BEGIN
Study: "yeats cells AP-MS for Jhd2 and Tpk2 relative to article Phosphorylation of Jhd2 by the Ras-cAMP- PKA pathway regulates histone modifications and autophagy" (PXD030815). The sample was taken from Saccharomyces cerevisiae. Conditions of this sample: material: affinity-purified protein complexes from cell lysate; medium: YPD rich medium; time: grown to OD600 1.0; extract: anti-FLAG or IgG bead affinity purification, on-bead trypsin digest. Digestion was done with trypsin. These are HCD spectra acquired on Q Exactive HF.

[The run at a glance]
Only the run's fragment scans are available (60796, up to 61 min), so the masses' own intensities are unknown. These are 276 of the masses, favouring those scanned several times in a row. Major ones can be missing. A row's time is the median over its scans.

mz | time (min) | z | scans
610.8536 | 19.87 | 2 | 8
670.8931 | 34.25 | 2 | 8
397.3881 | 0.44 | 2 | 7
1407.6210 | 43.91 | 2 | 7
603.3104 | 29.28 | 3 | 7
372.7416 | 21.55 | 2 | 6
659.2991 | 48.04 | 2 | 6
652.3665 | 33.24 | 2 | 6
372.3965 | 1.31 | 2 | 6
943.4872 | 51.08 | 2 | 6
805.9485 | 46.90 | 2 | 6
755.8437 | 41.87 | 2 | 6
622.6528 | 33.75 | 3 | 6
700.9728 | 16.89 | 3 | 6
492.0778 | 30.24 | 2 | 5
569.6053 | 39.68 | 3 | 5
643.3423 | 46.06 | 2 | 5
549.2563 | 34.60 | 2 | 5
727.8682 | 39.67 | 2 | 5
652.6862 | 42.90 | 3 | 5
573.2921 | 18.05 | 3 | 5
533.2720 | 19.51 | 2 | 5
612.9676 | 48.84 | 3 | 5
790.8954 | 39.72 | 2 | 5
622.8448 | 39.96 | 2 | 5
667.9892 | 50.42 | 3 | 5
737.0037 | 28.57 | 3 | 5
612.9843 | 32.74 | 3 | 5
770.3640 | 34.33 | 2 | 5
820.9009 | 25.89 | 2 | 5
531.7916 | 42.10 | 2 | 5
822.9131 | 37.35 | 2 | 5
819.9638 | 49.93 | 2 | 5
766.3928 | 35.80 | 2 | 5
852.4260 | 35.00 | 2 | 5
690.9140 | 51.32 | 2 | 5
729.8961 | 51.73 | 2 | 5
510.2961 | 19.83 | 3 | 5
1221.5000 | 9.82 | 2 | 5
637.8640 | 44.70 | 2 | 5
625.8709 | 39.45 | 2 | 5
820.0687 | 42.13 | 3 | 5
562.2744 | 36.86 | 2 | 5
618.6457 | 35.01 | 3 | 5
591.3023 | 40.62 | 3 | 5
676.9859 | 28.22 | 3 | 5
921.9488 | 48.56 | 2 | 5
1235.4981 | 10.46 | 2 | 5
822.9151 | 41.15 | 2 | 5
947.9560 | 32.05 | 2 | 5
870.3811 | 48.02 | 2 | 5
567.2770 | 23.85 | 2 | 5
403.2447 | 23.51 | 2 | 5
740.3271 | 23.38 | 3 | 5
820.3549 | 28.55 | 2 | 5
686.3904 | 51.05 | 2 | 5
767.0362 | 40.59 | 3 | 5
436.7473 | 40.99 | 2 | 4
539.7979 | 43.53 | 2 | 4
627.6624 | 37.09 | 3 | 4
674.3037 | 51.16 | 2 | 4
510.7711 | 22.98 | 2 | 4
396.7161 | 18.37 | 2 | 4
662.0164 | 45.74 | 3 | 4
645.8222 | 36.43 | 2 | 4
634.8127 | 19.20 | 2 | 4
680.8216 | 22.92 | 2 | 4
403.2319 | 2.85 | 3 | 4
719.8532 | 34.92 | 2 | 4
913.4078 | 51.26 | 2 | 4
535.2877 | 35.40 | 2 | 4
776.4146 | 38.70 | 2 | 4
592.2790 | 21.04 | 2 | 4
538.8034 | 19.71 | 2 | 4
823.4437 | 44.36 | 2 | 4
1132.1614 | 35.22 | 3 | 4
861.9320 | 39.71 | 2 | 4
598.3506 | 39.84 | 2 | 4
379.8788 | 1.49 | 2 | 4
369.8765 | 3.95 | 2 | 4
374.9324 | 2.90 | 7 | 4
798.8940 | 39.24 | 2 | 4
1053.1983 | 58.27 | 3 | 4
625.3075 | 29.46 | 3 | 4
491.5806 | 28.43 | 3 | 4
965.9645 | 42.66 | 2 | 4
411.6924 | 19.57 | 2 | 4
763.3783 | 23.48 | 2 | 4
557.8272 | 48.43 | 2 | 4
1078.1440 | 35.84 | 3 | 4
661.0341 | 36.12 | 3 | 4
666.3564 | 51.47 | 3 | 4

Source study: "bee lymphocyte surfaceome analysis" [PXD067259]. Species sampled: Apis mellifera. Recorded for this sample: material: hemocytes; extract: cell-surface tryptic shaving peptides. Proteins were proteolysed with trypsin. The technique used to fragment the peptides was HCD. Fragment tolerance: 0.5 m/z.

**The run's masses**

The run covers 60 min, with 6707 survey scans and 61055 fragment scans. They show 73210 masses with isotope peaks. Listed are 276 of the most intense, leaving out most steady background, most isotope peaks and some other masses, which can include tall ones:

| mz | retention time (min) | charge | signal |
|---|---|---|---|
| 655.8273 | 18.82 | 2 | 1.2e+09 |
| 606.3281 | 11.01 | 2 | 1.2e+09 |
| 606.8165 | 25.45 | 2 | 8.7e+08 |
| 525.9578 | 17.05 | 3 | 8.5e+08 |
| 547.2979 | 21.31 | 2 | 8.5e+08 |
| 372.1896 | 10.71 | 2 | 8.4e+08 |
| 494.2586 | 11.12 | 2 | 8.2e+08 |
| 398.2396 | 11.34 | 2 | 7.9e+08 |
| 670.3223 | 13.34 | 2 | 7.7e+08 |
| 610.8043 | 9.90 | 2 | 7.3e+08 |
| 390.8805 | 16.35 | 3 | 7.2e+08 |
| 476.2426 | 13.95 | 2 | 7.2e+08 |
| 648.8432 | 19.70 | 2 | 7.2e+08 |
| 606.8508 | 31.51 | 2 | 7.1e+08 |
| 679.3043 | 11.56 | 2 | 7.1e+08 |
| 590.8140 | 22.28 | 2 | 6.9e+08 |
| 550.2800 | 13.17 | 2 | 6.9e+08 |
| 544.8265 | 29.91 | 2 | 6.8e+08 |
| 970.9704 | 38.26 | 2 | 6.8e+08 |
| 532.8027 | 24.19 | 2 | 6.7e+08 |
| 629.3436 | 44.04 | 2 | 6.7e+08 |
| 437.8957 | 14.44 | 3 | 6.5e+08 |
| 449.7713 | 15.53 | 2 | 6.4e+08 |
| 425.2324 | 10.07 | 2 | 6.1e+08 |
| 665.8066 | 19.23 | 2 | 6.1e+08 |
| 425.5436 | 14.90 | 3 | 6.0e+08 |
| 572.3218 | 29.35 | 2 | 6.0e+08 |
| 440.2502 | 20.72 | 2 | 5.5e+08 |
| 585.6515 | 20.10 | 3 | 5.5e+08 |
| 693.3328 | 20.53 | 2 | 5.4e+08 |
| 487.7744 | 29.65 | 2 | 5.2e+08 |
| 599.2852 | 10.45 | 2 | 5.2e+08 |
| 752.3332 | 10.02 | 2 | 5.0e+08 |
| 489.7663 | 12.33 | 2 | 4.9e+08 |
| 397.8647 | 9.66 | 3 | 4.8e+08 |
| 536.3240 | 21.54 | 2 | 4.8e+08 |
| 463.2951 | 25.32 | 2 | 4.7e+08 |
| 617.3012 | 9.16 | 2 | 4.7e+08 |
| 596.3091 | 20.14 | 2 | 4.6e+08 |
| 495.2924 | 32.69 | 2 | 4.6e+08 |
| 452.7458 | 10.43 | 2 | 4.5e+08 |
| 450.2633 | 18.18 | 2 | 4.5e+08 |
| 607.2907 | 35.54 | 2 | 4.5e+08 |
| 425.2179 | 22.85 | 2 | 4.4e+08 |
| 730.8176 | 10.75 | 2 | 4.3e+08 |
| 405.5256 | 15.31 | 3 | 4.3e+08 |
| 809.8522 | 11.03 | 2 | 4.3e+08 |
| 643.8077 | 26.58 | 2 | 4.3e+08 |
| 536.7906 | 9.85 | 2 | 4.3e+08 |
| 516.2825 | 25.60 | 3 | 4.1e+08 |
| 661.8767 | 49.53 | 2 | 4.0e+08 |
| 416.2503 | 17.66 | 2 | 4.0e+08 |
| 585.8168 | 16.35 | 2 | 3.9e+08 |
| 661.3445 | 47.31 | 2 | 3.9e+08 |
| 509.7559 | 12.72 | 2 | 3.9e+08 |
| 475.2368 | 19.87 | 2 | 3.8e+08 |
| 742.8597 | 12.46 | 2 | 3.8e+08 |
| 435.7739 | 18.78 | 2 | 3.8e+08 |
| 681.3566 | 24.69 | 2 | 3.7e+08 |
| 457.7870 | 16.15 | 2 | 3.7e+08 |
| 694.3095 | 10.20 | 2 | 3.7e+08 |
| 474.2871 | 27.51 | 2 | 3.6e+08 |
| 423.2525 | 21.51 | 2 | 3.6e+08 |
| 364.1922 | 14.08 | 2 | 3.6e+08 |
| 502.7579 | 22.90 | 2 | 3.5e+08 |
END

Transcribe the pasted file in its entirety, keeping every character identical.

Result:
Study: "yeats cells AP-MS for Jhd2 and Tpk2 relative to article Phosphorylation of Jhd2 by the Ras-cAMP- PKA pathway regulates histone modifications and autophagy" (PXD030815). The sample was taken from Saccharomyces cerevisiae. Conditions of this sample: material: affinity-purified protein complexes from cell lysate; medium: YPD rich medium; time: grown to OD600 1.0; extract: anti-FLAG or IgG bead affinity purification, on-bead trypsin digest. Digestion was done with trypsin. These are HCD spectra acquired on Q Exactive HF.

[The run at a glance]
Only the run's fragment scans are available (60796, up to 61 min), so the masses' own intensities are unknown. These are 276 of the masses, favouring those scanned several times in a row. Major ones can be missing. A row's time is the median over its scans.

mz | time (min) | z | scans
610.8536 | 19.87 | 2 | 8
670.8931 | 34.25 | 2 | 8
397.3881 | 0.44 | 2 | 7
1407.6210 | 43.91 | 2 | 7
603.3104 | 29.28 | 3 | 7
372.7416 | 21.55 | 2 | 6
659.2991 | 48.04 | 2 | 6
652.3665 | 33.24 | 2 | 6
372.3965 | 1.31 | 2 | 6
943.4872 | 51.08 | 2 | 6
805.9485 | 46.90 | 2 | 6
755.8437 | 41.87 | 2 | 6
622.6528 | 33.75 | 3 | 6
700.9728 | 16.89 | 3 | 6
492.0778 | 30.24 | 2 | 5
569.6053 | 39.68 | 3 | 5
643.3423 | 46.06 | 2 | 5
549.2563 | 34.60 | 2 | 5
727.8682 | 39.67 | 2 | 5
652.6862 | 42.90 | 3 | 5
573.2921 | 18.05 | 3 | 5
533.2720 | 19.51 | 2 | 5
612.9676 | 48.84 | 3 | 5
790.8954 | 39.72 | 2 | 5
622.8448 | 39.96 | 2 | 5
667.9892 | 50.42 | 3 | 5
737.0037 | 28.57 | 3 | 5
612.9843 | 32.74 | 3 | 5
770.3640 | 34.33 | 2 | 5
820.9009 | 25.89 | 2 | 5
531.7916 | 42.10 | 2 | 5
822.9131 | 37.35 | 2 | 5
819.9638 | 49.93 | 2 | 5
766.3928 | 35.80 | 2 | 5
852.4260 | 35.00 | 2 | 5
690.9140 | 51.32 | 2 | 5
729.8961 | 51.73 | 2 | 5
510.2961 | 19.83 | 3 | 5
1221.5000 | 9.82 | 2 | 5
637.8640 | 44.70 | 2 | 5
625.8709 | 39.45 | 2 | 5
820.0687 | 42.13 | 3 | 5
562.2744 | 36.86 | 2 | 5
618.6457 | 35.01 | 3 | 5
591.3023 | 40.62 | 3 | 5
676.9859 | 28.22 | 3 | 5
921.9488 | 48.56 | 2 | 5
1235.4981 | 10.46 | 2 | 5
822.9151 | 41.15 | 2 | 5
947.9560 | 32.05 | 2 | 5
870.3811 | 48.02 | 2 | 5
567.2770 | 23.85 | 2 | 5
403.2447 | 23.51 | 2 | 5
740.3271 | 23.38 | 3 | 5
820.3549 | 28.55 | 2 | 5
686.3904 | 51.05 | 2 | 5
767.0362 | 40.59 | 3 | 5
436.7473 | 40.99 | 2 | 4
539.7979 | 43.53 | 2 | 4
627.6624 | 37.09 | 3 | 4
674.3037 | 51.16 | 2 | 4
510.7711 | 22.98 | 2 | 4
396.7161 | 18.37 | 2 | 4
662.0164 | 45.74 | 3 | 4
645.8222 | 36.43 | 2 | 4
634.8127 | 19.20 | 2 | 4
680.8216 | 22.92 | 2 | 4
403.2319 | 2.85 | 3 | 4
719.8532 | 34.92 | 2 | 4
913.4078 | 51.26 | 2 | 4
535.2877 | 35.40 | 2 | 4
776.4146 | 38.70 | 2 | 4
592.2790 | 21.04 | 2 | 4
538.8034 | 19.71 | 2 | 4
823.4437 | 44.36 | 2 | 4
1132.1614 | 35.22 | 3 | 4
861.9320 | 39.71 | 2 | 4
598.3506 | 39.84 | 2 | 4
379.8788 | 1.49 | 2 | 4
369.8765 | 3.95 | 2 | 4
374.9324 | 2.90 | 7 | 4
798.8940 | 39.24 | 2 | 4
1053.1983 | 58.27 | 3 | 4
625.3075 | 29.46 | 3 | 4
491.5806 | 28.43 | 3 | 4
965.9645 | 42.66 | 2 | 4
411.6924 | 19.57 | 2 | 4
763.3783 | 23.48 | 2 | 4
557.8272 | 48.43 | 2 | 4
1078.1440 | 35.84 | 3 | 4
661.0341 | 36.12 | 3 | 4
666.3564 | 51.47 | 3 | 4

Source study: "bee lymphocyte surfaceome analysis" [PXD067259]. Species sampled: Apis mellifera. Recorded for this sample: material: hemocytes; extract: cell-surface tryptic shaving peptides. Proteins were proteolysed with trypsin. The technique used to fragment the peptides was HCD. Fragment tolerance: 0.5 m/z.

**The run's masses**

The run covers 60 min, with 6707 survey scans and 61055 fragment scans. They show 73210 masses with isotope peaks. Listed are 276 of the most intense, leaving out most steady background, most isotope peaks and some other masses, which can include tall ones:

| mz | retention time (min) | charge | signal |
|---|---|---|---|
| 655.8273 | 18.82 | 2 | 1.2e+09 |
| 606.3281 | 11.01 | 2 | 1.2e+09 |
| 606.8165 | 25.45 | 2 | 8.7e+08 |
| 525.9578 | 17.05 | 3 | 8.5e+08 |
| 547.2979 | 21.31 | 2 | 8.5e+08 |
| 372.1896 | 10.71 | 2 | 8.4e+08 |
| 494.2586 | 11.12 | 2 | 8.2e+08 |
| 398.2396 | 11.34 | 2 | 7.9e+08 |
| 670.3223 | 13.34 | 2 | 7.7e+08 |
| 610.8043 | 9.90 | 2 | 7.3e+08 |
| 390.8805 | 16.35 | 3 | 7.2e+08 |
| 476.2426 | 13.95 | 2 | 7.2e+08 |
| 648.8432 | 19.70 | 2 | 7.2e+08 |
| 606.8508 | 31.51 | 2 | 7.1e+08 |
| 679.3043 | 11.56 | 2 | 7.1e+08 |
| 590.8140 | 22.28 | 2 | 6.9e+08 |
| 550.2800 | 13.17 | 2 | 6.9e+08 |
| 544.8265 | 29.91 | 2 | 6.8e+08 |
| 970.9704 | 38.26 | 2 | 6.8e+08 |
| 532.8027 | 24.19 | 2 | 6.7e+08 |
| 629.3436 | 44.04 | 2 | 6.7e+08 |
| 437.8957 | 14.44 | 3 | 6.5e+08 |
| 449.7713 | 15.53 | 2 | 6.4e+08 |
| 425.2324 | 10.07 | 2 | 6.1e+08 |
| 665.8066 | 19.23 | 2 | 6.1e+08 |
| 425.5436 | 14.90 | 3 | 6.0e+08 |
| 572.3218 | 29.35 | 2 | 6.0e+08 |
| 440.2502 | 20.72 | 2 | 5.5e+08 |
| 585.6515 | 20.10 | 3 | 5.5e+08 |
| 693.3328 | 20.53 | 2 | 5.4e+08 |
| 487.7744 | 29.65 | 2 | 5.2e+08 |
| 599.2852 | 10.45 | 2 | 5.2e+08 |
| 752.3332 | 10.02 | 2 | 5.0e+08 |
| 489.7663 | 12.33 | 2 | 4.9e+08 |
| 397.8647 | 9.66 | 3 | 4.8e+08 |
| 536.3240 | 21.54 | 2 | 4.8e+08 |
| 463.2951 | 25.32 | 2 | 4.7e+08 |
| 617.3012 | 9.16 | 2 | 4.7e+08 |
| 596.3091 | 20.14 | 2 | 4.6e+08 |
| 495.2924 | 32.69 | 2 | 4.6e+08 |
| 452.7458 | 10.43 | 2 | 4.5e+08 |
| 450.2633 | 18.18 | 2 | 4.5e+08 |
| 607.2907 | 35.54 | 2 | 4.5e+08 |
| 425.2179 | 22.85 | 2 | 4.4e+08 |
| 730.8176 | 10.75 | 2 | 4.3e+08 |
| 405.5256 | 15.31 | 3 | 4.3e+08 |
| 809.8522 | 11.03 | 2 | 4.3e+08 |
| 643.8077 | 26.58 | 2 | 4.3e+08 |
| 536.7906 | 9.85 | 2 | 4.3e+08 |
| 516.2825 | 25.60 | 3 | 4.1e+08 |
| 661.8767 | 49.53 | 2 | 4.0e+08 |
| 416.2503 | 17.66 | 2 | 4.0e+08 |
| 585.8168 | 16.35 | 2 | 3.9e+08 |
| 661.3445 | 47.31 | 2 | 3.9e+08 |
| 509.7559 | 12.72 | 2 | 3.9e+08 |
| 475.2368 | 19.87 | 2 | 3.8e+08 |
| 742.8597 | 12.46 | 2 | 3.8e+08 |
| 435.7739 | 18.78 | 2 | 3.8e+08 |
| 681.3566 | 24.69 | 2 | 3.7e+08 |
| 457.7870 | 16.15 | 2 | 3.7e+08 |
| 694.3095 | 10.20 | 2 | 3.7e+08 |
| 474.2871 | 27.51 | 2 | 3.6e+08 |
| 423.2525 | 21.51 | 2 | 3.6e+08 |
| 364.1922 | 14.08 | 2 | 3.6e+08 |
| 502.7579 | 22.90 | 2 | 3.5e+08 |